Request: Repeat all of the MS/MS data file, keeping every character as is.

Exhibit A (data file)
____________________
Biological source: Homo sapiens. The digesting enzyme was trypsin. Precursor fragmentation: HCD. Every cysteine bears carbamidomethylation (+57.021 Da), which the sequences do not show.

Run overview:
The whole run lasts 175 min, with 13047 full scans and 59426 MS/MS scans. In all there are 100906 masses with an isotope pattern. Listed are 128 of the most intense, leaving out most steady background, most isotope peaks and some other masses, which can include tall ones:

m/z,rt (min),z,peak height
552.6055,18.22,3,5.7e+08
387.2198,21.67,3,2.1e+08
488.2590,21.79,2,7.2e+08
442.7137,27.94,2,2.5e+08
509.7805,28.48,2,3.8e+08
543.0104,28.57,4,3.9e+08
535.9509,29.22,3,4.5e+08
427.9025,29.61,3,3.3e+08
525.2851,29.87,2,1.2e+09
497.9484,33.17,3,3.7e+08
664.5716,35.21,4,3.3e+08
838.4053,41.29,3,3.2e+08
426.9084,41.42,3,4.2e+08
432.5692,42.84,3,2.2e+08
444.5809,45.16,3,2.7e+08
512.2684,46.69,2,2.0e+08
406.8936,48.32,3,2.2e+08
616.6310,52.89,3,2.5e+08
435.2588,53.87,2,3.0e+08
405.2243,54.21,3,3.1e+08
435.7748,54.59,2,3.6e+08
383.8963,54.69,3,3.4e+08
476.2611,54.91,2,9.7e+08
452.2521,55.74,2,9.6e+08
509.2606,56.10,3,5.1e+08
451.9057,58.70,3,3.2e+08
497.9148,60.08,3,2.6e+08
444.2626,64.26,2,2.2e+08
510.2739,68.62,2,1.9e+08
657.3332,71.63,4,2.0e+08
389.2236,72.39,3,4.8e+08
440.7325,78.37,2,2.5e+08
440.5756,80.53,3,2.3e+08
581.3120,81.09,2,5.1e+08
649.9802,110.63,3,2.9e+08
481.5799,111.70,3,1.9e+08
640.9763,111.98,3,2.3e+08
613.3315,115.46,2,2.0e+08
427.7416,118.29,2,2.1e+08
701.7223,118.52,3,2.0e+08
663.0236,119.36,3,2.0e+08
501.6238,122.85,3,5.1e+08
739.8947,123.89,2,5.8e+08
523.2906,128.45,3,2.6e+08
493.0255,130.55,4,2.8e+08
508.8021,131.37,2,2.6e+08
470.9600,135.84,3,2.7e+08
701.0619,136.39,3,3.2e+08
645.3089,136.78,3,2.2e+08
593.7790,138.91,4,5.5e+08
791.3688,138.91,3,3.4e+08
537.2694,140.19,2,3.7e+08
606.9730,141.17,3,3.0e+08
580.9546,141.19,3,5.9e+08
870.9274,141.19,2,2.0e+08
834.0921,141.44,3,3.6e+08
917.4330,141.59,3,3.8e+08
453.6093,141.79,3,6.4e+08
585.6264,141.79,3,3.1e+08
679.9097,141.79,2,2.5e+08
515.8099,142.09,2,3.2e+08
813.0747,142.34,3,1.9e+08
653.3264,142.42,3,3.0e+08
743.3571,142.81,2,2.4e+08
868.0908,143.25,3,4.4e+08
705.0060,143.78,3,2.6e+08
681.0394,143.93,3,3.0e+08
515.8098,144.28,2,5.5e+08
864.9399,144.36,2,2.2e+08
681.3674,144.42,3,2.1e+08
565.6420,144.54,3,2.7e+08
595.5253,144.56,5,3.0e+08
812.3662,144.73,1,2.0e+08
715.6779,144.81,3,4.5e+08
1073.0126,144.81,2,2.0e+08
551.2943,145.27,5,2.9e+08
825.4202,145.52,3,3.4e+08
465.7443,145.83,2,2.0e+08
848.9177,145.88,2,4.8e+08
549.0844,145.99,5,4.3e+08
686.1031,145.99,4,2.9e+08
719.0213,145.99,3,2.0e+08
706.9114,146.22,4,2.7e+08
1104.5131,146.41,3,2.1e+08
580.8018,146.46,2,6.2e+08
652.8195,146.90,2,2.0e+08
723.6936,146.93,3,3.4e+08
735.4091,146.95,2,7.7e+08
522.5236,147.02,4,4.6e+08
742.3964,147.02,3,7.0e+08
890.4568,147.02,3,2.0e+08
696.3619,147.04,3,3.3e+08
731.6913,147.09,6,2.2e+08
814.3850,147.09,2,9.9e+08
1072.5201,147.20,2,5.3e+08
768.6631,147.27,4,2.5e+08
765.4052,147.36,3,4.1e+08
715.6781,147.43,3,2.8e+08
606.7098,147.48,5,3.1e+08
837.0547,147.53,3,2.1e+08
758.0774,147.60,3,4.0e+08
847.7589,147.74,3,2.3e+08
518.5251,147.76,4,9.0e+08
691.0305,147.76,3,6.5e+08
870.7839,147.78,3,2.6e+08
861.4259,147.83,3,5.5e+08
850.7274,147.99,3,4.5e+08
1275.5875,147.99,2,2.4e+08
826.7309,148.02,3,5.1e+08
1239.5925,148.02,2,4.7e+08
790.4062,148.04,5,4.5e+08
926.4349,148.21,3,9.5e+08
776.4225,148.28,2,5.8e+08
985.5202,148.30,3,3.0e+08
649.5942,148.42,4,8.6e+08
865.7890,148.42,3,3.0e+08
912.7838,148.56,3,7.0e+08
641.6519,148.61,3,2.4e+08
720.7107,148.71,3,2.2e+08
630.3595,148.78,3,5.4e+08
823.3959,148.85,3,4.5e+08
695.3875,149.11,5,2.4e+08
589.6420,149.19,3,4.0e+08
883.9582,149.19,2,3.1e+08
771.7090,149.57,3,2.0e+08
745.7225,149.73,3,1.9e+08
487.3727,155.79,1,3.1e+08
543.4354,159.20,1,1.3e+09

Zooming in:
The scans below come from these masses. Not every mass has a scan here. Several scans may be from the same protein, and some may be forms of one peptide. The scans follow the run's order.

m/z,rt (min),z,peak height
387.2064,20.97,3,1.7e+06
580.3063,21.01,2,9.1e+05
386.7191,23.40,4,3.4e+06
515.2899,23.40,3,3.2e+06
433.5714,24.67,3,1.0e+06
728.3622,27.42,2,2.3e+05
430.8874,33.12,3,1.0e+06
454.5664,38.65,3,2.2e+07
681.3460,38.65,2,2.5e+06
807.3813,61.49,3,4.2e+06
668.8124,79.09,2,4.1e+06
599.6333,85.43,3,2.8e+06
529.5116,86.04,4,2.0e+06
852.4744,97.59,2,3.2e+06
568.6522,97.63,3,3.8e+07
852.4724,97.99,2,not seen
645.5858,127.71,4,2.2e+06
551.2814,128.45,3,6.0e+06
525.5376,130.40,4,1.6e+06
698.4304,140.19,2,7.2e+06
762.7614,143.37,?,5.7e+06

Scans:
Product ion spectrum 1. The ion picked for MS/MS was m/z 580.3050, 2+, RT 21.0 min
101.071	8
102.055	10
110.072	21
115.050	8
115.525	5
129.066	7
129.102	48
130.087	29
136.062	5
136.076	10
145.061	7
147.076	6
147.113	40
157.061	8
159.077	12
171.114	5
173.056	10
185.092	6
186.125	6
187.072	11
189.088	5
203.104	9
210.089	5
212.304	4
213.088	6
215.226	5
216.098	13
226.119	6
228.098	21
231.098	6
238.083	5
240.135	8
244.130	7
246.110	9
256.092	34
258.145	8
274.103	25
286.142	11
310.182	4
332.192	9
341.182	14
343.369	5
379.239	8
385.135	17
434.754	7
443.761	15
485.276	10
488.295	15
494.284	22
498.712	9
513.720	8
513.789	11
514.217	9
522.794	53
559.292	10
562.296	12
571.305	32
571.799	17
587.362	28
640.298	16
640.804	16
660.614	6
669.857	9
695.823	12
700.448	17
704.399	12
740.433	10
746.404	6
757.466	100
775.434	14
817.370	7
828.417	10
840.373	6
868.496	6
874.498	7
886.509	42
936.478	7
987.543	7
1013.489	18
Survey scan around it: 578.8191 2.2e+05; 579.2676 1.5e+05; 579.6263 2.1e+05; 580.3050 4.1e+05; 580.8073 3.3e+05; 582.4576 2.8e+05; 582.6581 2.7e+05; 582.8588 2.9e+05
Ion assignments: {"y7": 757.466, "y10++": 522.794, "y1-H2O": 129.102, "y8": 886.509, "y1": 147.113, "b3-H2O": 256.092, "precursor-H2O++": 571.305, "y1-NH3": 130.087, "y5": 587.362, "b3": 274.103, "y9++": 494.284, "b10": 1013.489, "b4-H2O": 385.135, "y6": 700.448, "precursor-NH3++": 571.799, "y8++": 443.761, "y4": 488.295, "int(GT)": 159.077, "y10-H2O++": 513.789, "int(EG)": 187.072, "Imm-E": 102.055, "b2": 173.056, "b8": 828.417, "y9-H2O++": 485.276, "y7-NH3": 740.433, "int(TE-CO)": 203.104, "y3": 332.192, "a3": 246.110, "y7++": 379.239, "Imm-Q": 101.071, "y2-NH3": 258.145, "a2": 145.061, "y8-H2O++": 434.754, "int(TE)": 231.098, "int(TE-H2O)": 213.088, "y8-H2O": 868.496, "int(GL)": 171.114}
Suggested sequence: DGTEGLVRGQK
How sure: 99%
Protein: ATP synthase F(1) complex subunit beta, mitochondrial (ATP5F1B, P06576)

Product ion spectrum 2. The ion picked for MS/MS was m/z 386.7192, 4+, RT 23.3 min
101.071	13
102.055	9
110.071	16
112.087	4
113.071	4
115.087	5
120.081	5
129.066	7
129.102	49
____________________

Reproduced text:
Biological source: Homo sapiens. The digesting enzyme was trypsin. Precursor fragmentation: HCD. Every cysteine bears carbamidomethylation (+57.021 Da), which the sequences do not show.

Run overview:
The whole run lasts 175 min, with 13047 full scans and 59426 MS/MS scans. In all there are 100906 masses with an isotope pattern. Listed are 128 of the most intense, leaving out most steady background, most isotope peaks and some other masses, which can include tall ones:

m/z,rt (min),z,peak height
552.6055,18.22,3,5.7e+08
387.2198,21.67,3,2.1e+08
488.2590,21.79,2,7.2e+08
442.7137,27.94,2,2.5e+08
509.7805,28.48,2,3.8e+08
543.0104,28.57,4,3.9e+08
535.9509,29.22,3,4.5e+08
427.9025,29.61,3,3.3e+08
525.2851,29.87,2,1.2e+09
497.9484,33.17,3,3.7e+08
664.5716,35.21,4,3.3e+08
838.4053,41.29,3,3.2e+08
426.9084,41.42,3,4.2e+08
432.5692,42.84,3,2.2e+08
444.5809,45.16,3,2.7e+08
512.2684,46.69,2,2.0e+08
406.8936,48.32,3,2.2e+08
616.6310,52.89,3,2.5e+08
435.2588,53.87,2,3.0e+08
405.2243,54.21,3,3.1e+08
435.7748,54.59,2,3.6e+08
383.8963,54.69,3,3.4e+08
476.2611,54.91,2,9.7e+08
452.2521,55.74,2,9.6e+08
509.2606,56.10,3,5.1e+08
451.9057,58.70,3,3.2e+08
497.9148,60.08,3,2.6e+08
444.2626,64.26,2,2.2e+08
510.2739,68.62,2,1.9e+08
657.3332,71.63,4,2.0e+08
389.2236,72.39,3,4.8e+08
440.7325,78.37,2,2.5e+08
440.5756,80.53,3,2.3e+08
581.3120,81.09,2,5.1e+08
649.9802,110.63,3,2.9e+08
481.5799,111.70,3,1.9e+08
640.9763,111.98,3,2.3e+08
613.3315,115.46,2,2.0e+08
427.7416,118.29,2,2.1e+08
701.7223,118.52,3,2.0e+08
663.0236,119.36,3,2.0e+08
501.6238,122.85,3,5.1e+08
739.8947,123.89,2,5.8e+08
523.2906,128.45,3,2.6e+08
493.0255,130.55,4,2.8e+08
508.8021,131.37,2,2.6e+08
470.9600,135.84,3,2.7e+08
701.0619,136.39,3,3.2e+08
645.3089,136.78,3,2.2e+08
593.7790,138.91,4,5.5e+08
791.3688,138.91,3,3.4e+08
537.2694,140.19,2,3.7e+08
606.9730,141.17,3,3.0e+08
580.9546,141.19,3,5.9e+08
870.9274,141.19,2,2.0e+08
834.0921,141.44,3,3.6e+08
917.4330,141.59,3,3.8e+08
453.6093,141.79,3,6.4e+08
585.6264,141.79,3,3.1e+08
679.9097,141.79,2,2.5e+08
515.8099,142.09,2,3.2e+08
813.0747,142.34,3,1.9e+08
653.3264,142.42,3,3.0e+08
743.3571,142.81,2,2.4e+08
868.0908,143.25,3,4.4e+08
705.0060,143.78,3,2.6e+08
681.0394,143.93,3,3.0e+08
515.8098,144.28,2,5.5e+08
864.9399,144.36,2,2.2e+08
681.3674,144.42,3,2.1e+08
565.6420,144.54,3,2.7e+08
595.5253,144.56,5,3.0e+08
812.3662,144.73,1,2.0e+08
715.6779,144.81,3,4.5e+08
1073.0126,144.81,2,2.0e+08
551.2943,145.27,5,2.9e+08
825.4202,145.52,3,3.4e+08
465.7443,145.83,2,2.0e+08
848.9177,145.88,2,4.8e+08
549.0844,145.99,5,4.3e+08
686.1031,145.99,4,2.9e+08
719.0213,145.99,3,2.0e+08
706.9114,146.22,4,2.7e+08
1104.5131,146.41,3,2.1e+08
580.8018,146.46,2,6.2e+08
652.8195,146.90,2,2.0e+08
723.6936,146.93,3,3.4e+08
735.4091,146.95,2,7.7e+08
522.5236,147.02,4,4.6e+08
742.3964,147.02,3,7.0e+08
890.4568,147.02,3,2.0e+08
696.3619,147.04,3,3.3e+08
731.6913,147.09,6,2.2e+08
814.3850,147.09,2,9.9e+08
1072.5201,147.20,2,5.3e+08
768.6631,147.27,4,2.5e+08
765.4052,147.36,3,4.1e+08
715.6781,147.43,3,2.8e+08
606.7098,147.48,5,3.1e+08
837.0547,147.53,3,2.1e+08
758.0774,147.60,3,4.0e+08
847.7589,147.74,3,2.3e+08
518.5251,147.76,4,9.0e+08
691.0305,147.76,3,6.5e+08
870.7839,147.78,3,2.6e+08
861.4259,147.83,3,5.5e+08
850.7274,147.99,3,4.5e+08
1275.5875,147.99,2,2.4e+08
826.7309,148.02,3,5.1e+08
1239.5925,148.02,2,4.7e+08
790.4062,148.04,5,4.5e+08
926.4349,148.21,3,9.5e+08
776.4225,148.28,2,5.8e+08
985.5202,148.30,3,3.0e+08
649.5942,148.42,4,8.6e+08
865.7890,148.42,3,3.0e+08
912.7838,148.56,3,7.0e+08
641.6519,148.61,3,2.4e+08
720.7107,148.71,3,2.2e+08
630.3595,148.78,3,5.4e+08
823.3959,148.85,3,4.5e+08
695.3875,149.11,5,2.4e+08
589.6420,149.19,3,4.0e+08
883.9582,149.19,2,3.1e+08
771.7090,149.57,3,2.0e+08
745.7225,149.73,3,1.9e+08
487.3727,155.79,1,3.1e+08
543.4354,159.20,1,1.3e+09

Zooming in:
The scans below come from these masses. Not every mass has a scan here. Several scans may be from the same protein, and some may be forms of one peptide. The scans follow the run's order.

m/z,rt (min),z,peak height
387.2064,20.97,3,1.7e+06
580.3063,21.01,2,9.1e+05
386.7191,23.40,4,3.4e+06
515.2899,23.40,3,3.2e+06
433.5714,24.67,3,1.0e+06
728.3622,27.42,2,2.3e+05
430.8874,33.12,3,1.0e+06
454.5664,38.65,3,2.2e+07
681.3460,38.65,2,2.5e+06
807.3813,61.49,3,4.2e+06
668.8124,79.09,2,4.1e+06
599.6333,85.43,3,2.8e+06
529.5116,86.04,4,2.0e+06
852.4744,97.59,2,3.2e+06
568.6522,97.63,3,3.8e+07
852.4724,97.99,2,not seen
645.5858,127.71,4,2.2e+06
551.2814,128.45,3,6.0e+06
525.5376,130.40,4,1.6e+06
698.4304,140.19,2,7.2e+06
762.7614,143.37,?,5.7e+06

Scans:
Product ion spectrum 1. The ion picked for MS/MS was m/z 580.3050, 2+, RT 21.0 min
101.071	8
102.055	10
110.072	21
115.050	8
115.525	5
129.066	7
129.102	48
130.087	29
136.062	5
136.076	10
145.061	7
147.076	6
147.113	40
157.061	8
159.077	12
171.114	5
173.056	10
185.092	6
186.125	6
187.072	11
189.088	5
203.104	9
210.089	5
212.304	4
213.088	6
215.226	5
216.098	13
226.119	6
228.098	21
231.098	6
238.083	5
240.135	8
244.130	7
246.110	9
256.092	34
258.145	8
274.103	25
286.142	11
310.182	4
332.192	9
341.182	14
343.369	5
379.239	8
385.135	17
434.754	7
443.761	15
485.276	10
488.295	15
494.284	22
498.712	9
513.720	8
513.789	11
514.217	9
522.794	53
559.292	10
562.296	12
571.305	32
571.799	17
587.362	28
640.298	16
640.804	16
660.614	6
669.857	9
695.823	12
700.448	17
704.399	12
740.433	10
746.404	6
757.466	100
775.434	14
817.370	7
828.417	10
840.373	6
868.496	6
874.498	7
886.509	42
936.478	7
987.543	7
1013.489	18
Survey scan around it: 578.8191 2.2e+05; 579.2676 1.5e+05; 579.6263 2.1e+05; 580.3050 4.1e+05; 580.8073 3.3e+05; 582.4576 2.8e+05; 582.6581 2.7e+05; 582.8588 2.9e+05
Ion assignments: {"y7": 757.466, "y10++": 522.794, "y1-H2O": 129.102, "y8": 886.509, "y1": 147.113, "b3-H2O": 256.092, "precursor-H2O++": 571.305, "y1-NH3": 130.087, "y5": 587.362, "b3": 274.103, "y9++": 494.284, "b10": 1013.489, "b4-H2O": 385.135, "y6": 700.448, "precursor-NH3++": 571.799, "y8++": 443.761, "y4": 488.295, "int(GT)": 159.077, "y10-H2O++": 513.789, "int(EG)": 187.072, "Imm-E": 102.055, "b2": 173.056, "b8": 828.417, "y9-H2O++": 485.276, "y7-NH3": 740.433, "int(TE-CO)": 203.104, "y3": 332.192, "a3": 246.110, "y7++": 379.239, "Imm-Q": 101.071, "y2-NH3": 258.145, "a2": 145.061, "y8-H2O++": 434.754, "int(TE)": 231.098, "int(TE-H2O)": 213.088, "y8-H2O": 868.496, "int(GL)": 171.114}
Suggested sequence: DGTEGLVRGQK
How sure: 99%
Protein: ATP synthase F(1) complex subunit beta, mitochondrial (ATP5F1B, P06576)

Product ion spectrum 2. The ion picked for MS/MS was m/z 386.7192, 4+, RT 23.3 min
101.071	13
102.055	9
110.071	16
112.087	4
113.071	4
115.087	5
120.081	5
129.066	7
129.102	49